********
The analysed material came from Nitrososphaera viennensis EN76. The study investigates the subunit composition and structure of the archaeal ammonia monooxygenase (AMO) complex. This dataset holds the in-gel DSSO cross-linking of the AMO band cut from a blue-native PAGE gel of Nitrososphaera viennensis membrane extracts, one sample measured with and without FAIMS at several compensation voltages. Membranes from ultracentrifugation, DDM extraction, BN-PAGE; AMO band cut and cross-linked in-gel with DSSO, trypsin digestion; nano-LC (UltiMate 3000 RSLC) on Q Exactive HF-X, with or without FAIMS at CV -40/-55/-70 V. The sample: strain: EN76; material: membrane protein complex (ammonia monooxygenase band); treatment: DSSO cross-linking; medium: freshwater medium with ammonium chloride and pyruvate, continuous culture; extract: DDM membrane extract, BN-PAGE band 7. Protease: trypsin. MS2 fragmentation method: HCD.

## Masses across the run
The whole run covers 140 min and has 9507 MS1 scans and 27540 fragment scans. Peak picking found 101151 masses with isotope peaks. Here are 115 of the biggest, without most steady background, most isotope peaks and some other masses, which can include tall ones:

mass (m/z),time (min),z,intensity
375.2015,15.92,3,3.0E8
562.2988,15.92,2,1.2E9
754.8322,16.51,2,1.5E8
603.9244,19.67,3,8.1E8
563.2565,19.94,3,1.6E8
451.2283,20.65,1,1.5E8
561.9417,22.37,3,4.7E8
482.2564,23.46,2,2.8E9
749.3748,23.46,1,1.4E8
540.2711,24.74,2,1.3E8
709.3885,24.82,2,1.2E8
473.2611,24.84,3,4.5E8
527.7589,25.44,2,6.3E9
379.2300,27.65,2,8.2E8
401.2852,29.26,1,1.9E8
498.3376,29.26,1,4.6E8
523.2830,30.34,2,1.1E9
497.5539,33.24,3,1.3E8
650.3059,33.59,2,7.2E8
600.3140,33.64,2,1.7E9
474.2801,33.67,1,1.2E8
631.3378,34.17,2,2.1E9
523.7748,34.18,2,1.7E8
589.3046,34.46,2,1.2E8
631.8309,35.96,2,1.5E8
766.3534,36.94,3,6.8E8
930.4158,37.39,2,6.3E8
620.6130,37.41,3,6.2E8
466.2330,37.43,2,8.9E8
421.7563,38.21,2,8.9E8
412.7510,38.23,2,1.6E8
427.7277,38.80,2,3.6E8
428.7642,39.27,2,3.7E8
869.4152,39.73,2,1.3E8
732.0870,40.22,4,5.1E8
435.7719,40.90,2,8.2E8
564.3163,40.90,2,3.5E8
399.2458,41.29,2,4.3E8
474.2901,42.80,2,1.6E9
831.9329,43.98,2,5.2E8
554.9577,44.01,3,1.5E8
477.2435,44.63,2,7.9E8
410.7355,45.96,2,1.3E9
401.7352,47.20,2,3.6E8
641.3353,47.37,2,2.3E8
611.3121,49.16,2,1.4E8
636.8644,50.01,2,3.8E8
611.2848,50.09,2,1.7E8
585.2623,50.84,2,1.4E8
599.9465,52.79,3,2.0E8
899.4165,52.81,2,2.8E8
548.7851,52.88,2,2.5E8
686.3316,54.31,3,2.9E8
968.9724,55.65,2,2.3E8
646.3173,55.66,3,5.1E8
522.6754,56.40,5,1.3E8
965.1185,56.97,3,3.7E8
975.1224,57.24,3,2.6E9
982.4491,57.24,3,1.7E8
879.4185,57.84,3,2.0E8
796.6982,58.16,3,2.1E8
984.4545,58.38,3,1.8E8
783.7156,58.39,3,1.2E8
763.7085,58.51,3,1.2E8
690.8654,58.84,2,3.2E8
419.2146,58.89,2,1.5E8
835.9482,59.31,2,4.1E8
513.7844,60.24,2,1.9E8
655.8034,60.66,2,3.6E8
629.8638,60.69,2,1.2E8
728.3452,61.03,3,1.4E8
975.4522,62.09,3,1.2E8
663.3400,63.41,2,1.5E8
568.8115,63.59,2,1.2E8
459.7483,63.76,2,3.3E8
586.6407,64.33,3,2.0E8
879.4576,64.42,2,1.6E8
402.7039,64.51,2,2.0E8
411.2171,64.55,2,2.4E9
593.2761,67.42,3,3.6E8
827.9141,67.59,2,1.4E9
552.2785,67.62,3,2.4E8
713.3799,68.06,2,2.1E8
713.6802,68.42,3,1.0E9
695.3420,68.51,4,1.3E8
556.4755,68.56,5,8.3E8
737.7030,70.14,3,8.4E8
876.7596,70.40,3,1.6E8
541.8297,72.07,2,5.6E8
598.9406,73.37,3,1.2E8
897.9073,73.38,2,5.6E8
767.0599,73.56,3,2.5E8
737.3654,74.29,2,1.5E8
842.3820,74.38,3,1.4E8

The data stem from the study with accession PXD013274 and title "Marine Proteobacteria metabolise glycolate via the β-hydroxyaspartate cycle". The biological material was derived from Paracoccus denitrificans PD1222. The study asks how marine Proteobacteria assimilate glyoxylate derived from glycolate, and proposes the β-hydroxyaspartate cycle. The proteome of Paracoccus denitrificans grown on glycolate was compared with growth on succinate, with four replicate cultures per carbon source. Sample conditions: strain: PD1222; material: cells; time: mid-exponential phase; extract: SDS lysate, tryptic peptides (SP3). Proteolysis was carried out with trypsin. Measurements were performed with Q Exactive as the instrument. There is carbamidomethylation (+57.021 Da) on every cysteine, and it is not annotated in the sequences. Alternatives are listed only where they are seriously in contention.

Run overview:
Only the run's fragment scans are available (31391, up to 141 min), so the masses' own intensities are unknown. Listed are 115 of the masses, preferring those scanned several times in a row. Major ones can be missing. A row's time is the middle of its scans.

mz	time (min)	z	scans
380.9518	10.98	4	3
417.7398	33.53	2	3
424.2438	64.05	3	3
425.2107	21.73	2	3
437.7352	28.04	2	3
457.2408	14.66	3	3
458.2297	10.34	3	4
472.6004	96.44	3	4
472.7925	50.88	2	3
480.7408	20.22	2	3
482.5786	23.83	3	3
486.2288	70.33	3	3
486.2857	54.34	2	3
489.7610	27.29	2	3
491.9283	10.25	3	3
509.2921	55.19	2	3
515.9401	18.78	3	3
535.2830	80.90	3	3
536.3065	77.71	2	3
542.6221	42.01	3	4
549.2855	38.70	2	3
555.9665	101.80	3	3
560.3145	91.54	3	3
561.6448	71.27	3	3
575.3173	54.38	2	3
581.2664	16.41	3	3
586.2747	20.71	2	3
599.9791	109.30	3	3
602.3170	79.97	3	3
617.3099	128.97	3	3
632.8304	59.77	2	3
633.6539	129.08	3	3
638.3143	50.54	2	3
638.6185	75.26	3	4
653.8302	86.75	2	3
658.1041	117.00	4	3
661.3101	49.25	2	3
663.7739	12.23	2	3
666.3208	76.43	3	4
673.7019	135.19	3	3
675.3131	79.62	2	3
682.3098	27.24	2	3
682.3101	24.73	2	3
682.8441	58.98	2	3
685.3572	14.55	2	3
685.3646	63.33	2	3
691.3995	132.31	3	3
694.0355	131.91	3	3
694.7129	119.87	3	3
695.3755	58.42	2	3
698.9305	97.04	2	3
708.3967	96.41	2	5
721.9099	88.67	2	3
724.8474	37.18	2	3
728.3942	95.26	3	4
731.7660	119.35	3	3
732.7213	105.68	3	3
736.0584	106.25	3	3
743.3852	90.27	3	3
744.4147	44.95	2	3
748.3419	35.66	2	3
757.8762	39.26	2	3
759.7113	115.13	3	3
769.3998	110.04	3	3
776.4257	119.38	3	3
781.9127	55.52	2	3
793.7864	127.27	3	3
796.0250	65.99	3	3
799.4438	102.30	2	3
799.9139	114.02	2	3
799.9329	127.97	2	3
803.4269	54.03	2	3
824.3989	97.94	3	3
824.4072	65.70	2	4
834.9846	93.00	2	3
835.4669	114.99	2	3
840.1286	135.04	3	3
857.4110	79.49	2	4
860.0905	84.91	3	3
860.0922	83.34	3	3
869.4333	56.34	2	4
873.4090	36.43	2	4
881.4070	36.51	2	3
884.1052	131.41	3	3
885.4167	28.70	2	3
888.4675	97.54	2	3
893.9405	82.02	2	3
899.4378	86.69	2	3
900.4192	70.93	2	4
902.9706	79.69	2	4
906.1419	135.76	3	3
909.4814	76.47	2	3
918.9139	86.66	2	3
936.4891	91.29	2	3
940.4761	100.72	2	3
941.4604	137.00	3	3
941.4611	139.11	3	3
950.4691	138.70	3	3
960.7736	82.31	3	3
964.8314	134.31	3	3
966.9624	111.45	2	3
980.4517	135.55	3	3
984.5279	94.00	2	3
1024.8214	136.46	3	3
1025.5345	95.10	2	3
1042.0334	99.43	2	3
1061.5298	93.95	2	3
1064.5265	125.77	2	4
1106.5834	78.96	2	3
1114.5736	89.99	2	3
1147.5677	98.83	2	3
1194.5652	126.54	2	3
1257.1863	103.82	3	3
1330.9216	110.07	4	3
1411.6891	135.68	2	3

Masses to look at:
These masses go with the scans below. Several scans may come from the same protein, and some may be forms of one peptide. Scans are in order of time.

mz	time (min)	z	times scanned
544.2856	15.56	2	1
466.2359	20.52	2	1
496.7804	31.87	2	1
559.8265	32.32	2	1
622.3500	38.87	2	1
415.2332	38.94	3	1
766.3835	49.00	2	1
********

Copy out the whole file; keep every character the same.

The analysed material came from Nitrososphaera viennensis EN76. The study investigates the subunit composition and structure of the archaeal ammonia monooxygenase (AMO) complex. This dataset holds the in-gel DSSO cross-linking of the AMO band cut from a blue-native PAGE gel of Nitrososphaera viennensis membrane extracts, one sample measured with and without FAIMS at several compensation voltages. Membranes from ultracentrifugation, DDM extraction, BN-PAGE; AMO band cut and cross-linked in-gel with DSSO, trypsin digestion; nano-LC (UltiMate 3000 RSLC) on Q Exactive HF-X, with or without FAIMS at CV -40/-55/-70 V. The sample: strain: EN76; material: membrane protein complex (ammonia monooxygenase band); treatment: DSSO cross-linking; medium: freshwater medium with ammonium chloride and pyruvate, continuous culture; extract: DDM membrane extract, BN-PAGE band 7. Protease: trypsin. MS2 fragmentation method: HCD.

## Masses across the run
The whole run covers 140 min and has 9507 MS1 scans and 27540 fragment scans. Peak picking found 101151 masses with isotope peaks. Here are 115 of the biggest, without most steady background, most isotope peaks and some other masses, which can include tall ones:

mass (m/z),time (min),z,intensity
375.2015,15.92,3,3.0E8
562.2988,15.92,2,1.2E9
754.8322,16.51,2,1.5E8
603.9244,19.67,3,8.1E8
563.2565,19.94,3,1.6E8
451.2283,20.65,1,1.5E8
561.9417,22.37,3,4.7E8
482.2564,23.46,2,2.8E9
749.3748,23.46,1,1.4E8
540.2711,24.74,2,1.3E8
709.3885,24.82,2,1.2E8
473.2611,24.84,3,4.5E8
527.7589,25.44,2,6.3E9
379.2300,27.65,2,8.2E8
401.2852,29.26,1,1.9E8
498.3376,29.26,1,4.6E8
523.2830,30.34,2,1.1E9
497.5539,33.24,3,1.3E8
650.3059,33.59,2,7.2E8
600.3140,33.64,2,1.7E9
474.2801,33.67,1,1.2E8
631.3378,34.17,2,2.1E9
523.7748,34.18,2,1.7E8
589.3046,34.46,2,1.2E8
631.8309,35.96,2,1.5E8
766.3534,36.94,3,6.8E8
930.4158,37.39,2,6.3E8
620.6130,37.41,3,6.2E8
466.2330,37.43,2,8.9E8
421.7563,38.21,2,8.9E8
412.7510,38.23,2,1.6E8
427.7277,38.80,2,3.6E8
428.7642,39.27,2,3.7E8
869.4152,39.73,2,1.3E8
732.0870,40.22,4,5.1E8
435.7719,40.90,2,8.2E8
564.3163,40.90,2,3.5E8
399.2458,41.29,2,4.3E8
474.2901,42.80,2,1.6E9
831.9329,43.98,2,5.2E8
554.9577,44.01,3,1.5E8
477.2435,44.63,2,7.9E8
410.7355,45.96,2,1.3E9
401.7352,47.20,2,3.6E8
641.3353,47.37,2,2.3E8
611.3121,49.16,2,1.4E8
636.8644,50.01,2,3.8E8
611.2848,50.09,2,1.7E8
585.2623,50.84,2,1.4E8
599.9465,52.79,3,2.0E8
899.4165,52.81,2,2.8E8
548.7851,52.88,2,2.5E8
686.3316,54.31,3,2.9E8
968.9724,55.65,2,2.3E8
646.3173,55.66,3,5.1E8
522.6754,56.40,5,1.3E8
965.1185,56.97,3,3.7E8
975.1224,57.24,3,2.6E9
982.4491,57.24,3,1.7E8
879.4185,57.84,3,2.0E8
796.6982,58.16,3,2.1E8
984.4545,58.38,3,1.8E8
783.7156,58.39,3,1.2E8
763.7085,58.51,3,1.2E8
690.8654,58.84,2,3.2E8
419.2146,58.89,2,1.5E8
835.9482,59.31,2,4.1E8
513.7844,60.24,2,1.9E8
655.8034,60.66,2,3.6E8
629.8638,60.69,2,1.2E8
728.3452,61.03,3,1.4E8
975.4522,62.09,3,1.2E8
663.3400,63.41,2,1.5E8
568.8115,63.59,2,1.2E8
459.7483,63.76,2,3.3E8
586.6407,64.33,3,2.0E8
879.4576,64.42,2,1.6E8
402.7039,64.51,2,2.0E8
411.2171,64.55,2,2.4E9
593.2761,67.42,3,3.6E8
827.9141,67.59,2,1.4E9
552.2785,67.62,3,2.4E8
713.3799,68.06,2,2.1E8
713.6802,68.42,3,1.0E9
695.3420,68.51,4,1.3E8
556.4755,68.56,5,8.3E8
737.7030,70.14,3,8.4E8
876.7596,70.40,3,1.6E8
541.8297,72.07,2,5.6E8
598.9406,73.37,3,1.2E8
897.9073,73.38,2,5.6E8
767.0599,73.56,3,2.5E8
737.3654,74.29,2,1.5E8
842.3820,74.38,3,1.4E8

The data stem from the study with accession PXD013274 and title "Marine Proteobacteria metabolise glycolate via the β-hydroxyaspartate cycle". The biological material was derived from Paracoccus denitrificans PD1222. The study asks how marine Proteobacteria assimilate glyoxylate derived from glycolate, and proposes the β-hydroxyaspartate cycle. The proteome of Paracoccus denitrificans grown on glycolate was compared with growth on succinate, with four replicate cultures per carbon source. Sample conditions: strain: PD1222; material: cells; time: mid-exponential phase; extract: SDS lysate, tryptic peptides (SP3). Proteolysis was carried out with trypsin. Measurements were performed with Q Exactive as the instrument. There is carbamidomethylation (+57.021 Da) on every cysteine, and it is not annotated in the sequences. Alternatives are listed only where they are seriously in contention.

Run overview:
Only the run's fragment scans are available (31391, up to 141 min), so the masses' own intensities are unknown. Listed are 115 of the masses, preferring those scanned several times in a row. Major ones can be missing. A row's time is the middle of its scans.

mz	time (min)	z	scans
380.9518	10.98	4	3
417.7398	33.53	2	3
424.2438	64.05	3	3
425.2107	21.73	2	3
437.7352	28.04	2	3
457.2408	14.66	3	3
458.2297	10.34	3	4
472.6004	96.44	3	4
472.7925	50.88	2	3
480.7408	20.22	2	3
482.5786	23.83	3	3
486.2288	70.33	3	3
486.2857	54.34	2	3
489.7610	27.29	2	3
491.9283	10.25	3	3
509.2921	55.19	2	3
515.9401	18.78	3	3
535.2830	80.90	3	3
536.3065	77.71	2	3
542.6221	42.01	3	4
549.2855	38.70	2	3
555.9665	101.80	3	3
560.3145	91.54	3	3
561.6448	71.27	3	3
575.3173	54.38	2	3
581.2664	16.41	3	3
586.2747	20.71	2	3
599.9791	109.30	3	3
602.3170	79.97	3	3
617.3099	128.97	3	3
632.8304	59.77	2	3
633.6539	129.08	3	3
638.3143	50.54	2	3
638.6185	75.26	3	4
653.8302	86.75	2	3
658.1041	117.00	4	3
661.3101	49.25	2	3
663.7739	12.23	2	3
666.3208	76.43	3	4
673.7019	135.19	3	3
675.3131	79.62	2	3
682.3098	27.24	2	3
682.3101	24.73	2	3
682.8441	58.98	2	3
685.3572	14.55	2	3
685.3646	63.33	2	3
691.3995	132.31	3	3
694.0355	131.91	3	3
694.7129	119.87	3	3
695.3755	58.42	2	3
698.9305	97.04	2	3
708.3967	96.41	2	5
721.9099	88.67	2	3
724.8474	37.18	2	3
728.3942	95.26	3	4
731.7660	119.35	3	3
732.7213	105.68	3	3
736.0584	106.25	3	3
743.3852	90.27	3	3
744.4147	44.95	2	3
748.3419	35.66	2	3
757.8762	39.26	2	3
759.7113	115.13	3	3
769.3998	110.04	3	3
776.4257	119.38	3	3
781.9127	55.52	2	3
793.7864	127.27	3	3
796.0250	65.99	3	3
799.4438	102.30	2	3
799.9139	114.02	2	3
799.9329	127.97	2	3
803.4269	54.03	2	3
824.3989	97.94	3	3
824.4072	65.70	2	4
834.9846	93.00	2	3
835.4669	114.99	2	3
840.1286	135.04	3	3
857.4110	79.49	2	4
860.0905	84.91	3	3
860.0922	83.34	3	3
869.4333	56.34	2	4
873.4090	36.43	2	4
881.4070	36.51	2	3
884.1052	131.41	3	3
885.4167	28.70	2	3
888.4675	97.54	2	3
893.9405	82.02	2	3
899.4378	86.69	2	3
900.4192	70.93	2	4
902.9706	79.69	2	4
906.1419	135.76	3	3
909.4814	76.47	2	3
918.9139	86.66	2	3
936.4891	91.29	2	3
940.4761	100.72	2	3
941.4604	137.00	3	3
941.4611	139.11	3	3
950.4691	138.70	3	3
960.7736	82.31	3	3
964.8314	134.31	3	3
966.9624	111.45	2	3
980.4517	135.55	3	3
984.5279	94.00	2	3
1024.8214	136.46	3	3
1025.5345	95.10	2	3
1042.0334	99.43	2	3
1061.5298	93.95	2	3
1064.5265	125.77	2	4
1106.5834	78.96	2	3
1114.5736	89.99	2	3
1147.5677	98.83	2	3
1194.5652	126.54	2	3
1257.1863	103.82	3	3
1330.9216	110.07	4	3
1411.6891	135.68	2	3

Masses to look at:
These masses go with the scans below. Several scans may come from the same protein, and some may be forms of one peptide. Scans are in order of time.

mz	time (min)	z	times scanned
544.2856	15.56	2	1
466.2359	20.52	2	1
496.7804	31.87	2	1
559.8265	32.32	2	1
622.3500	38.87	2	1
415.2332	38.94	3	1
766.3835	49.00	2	1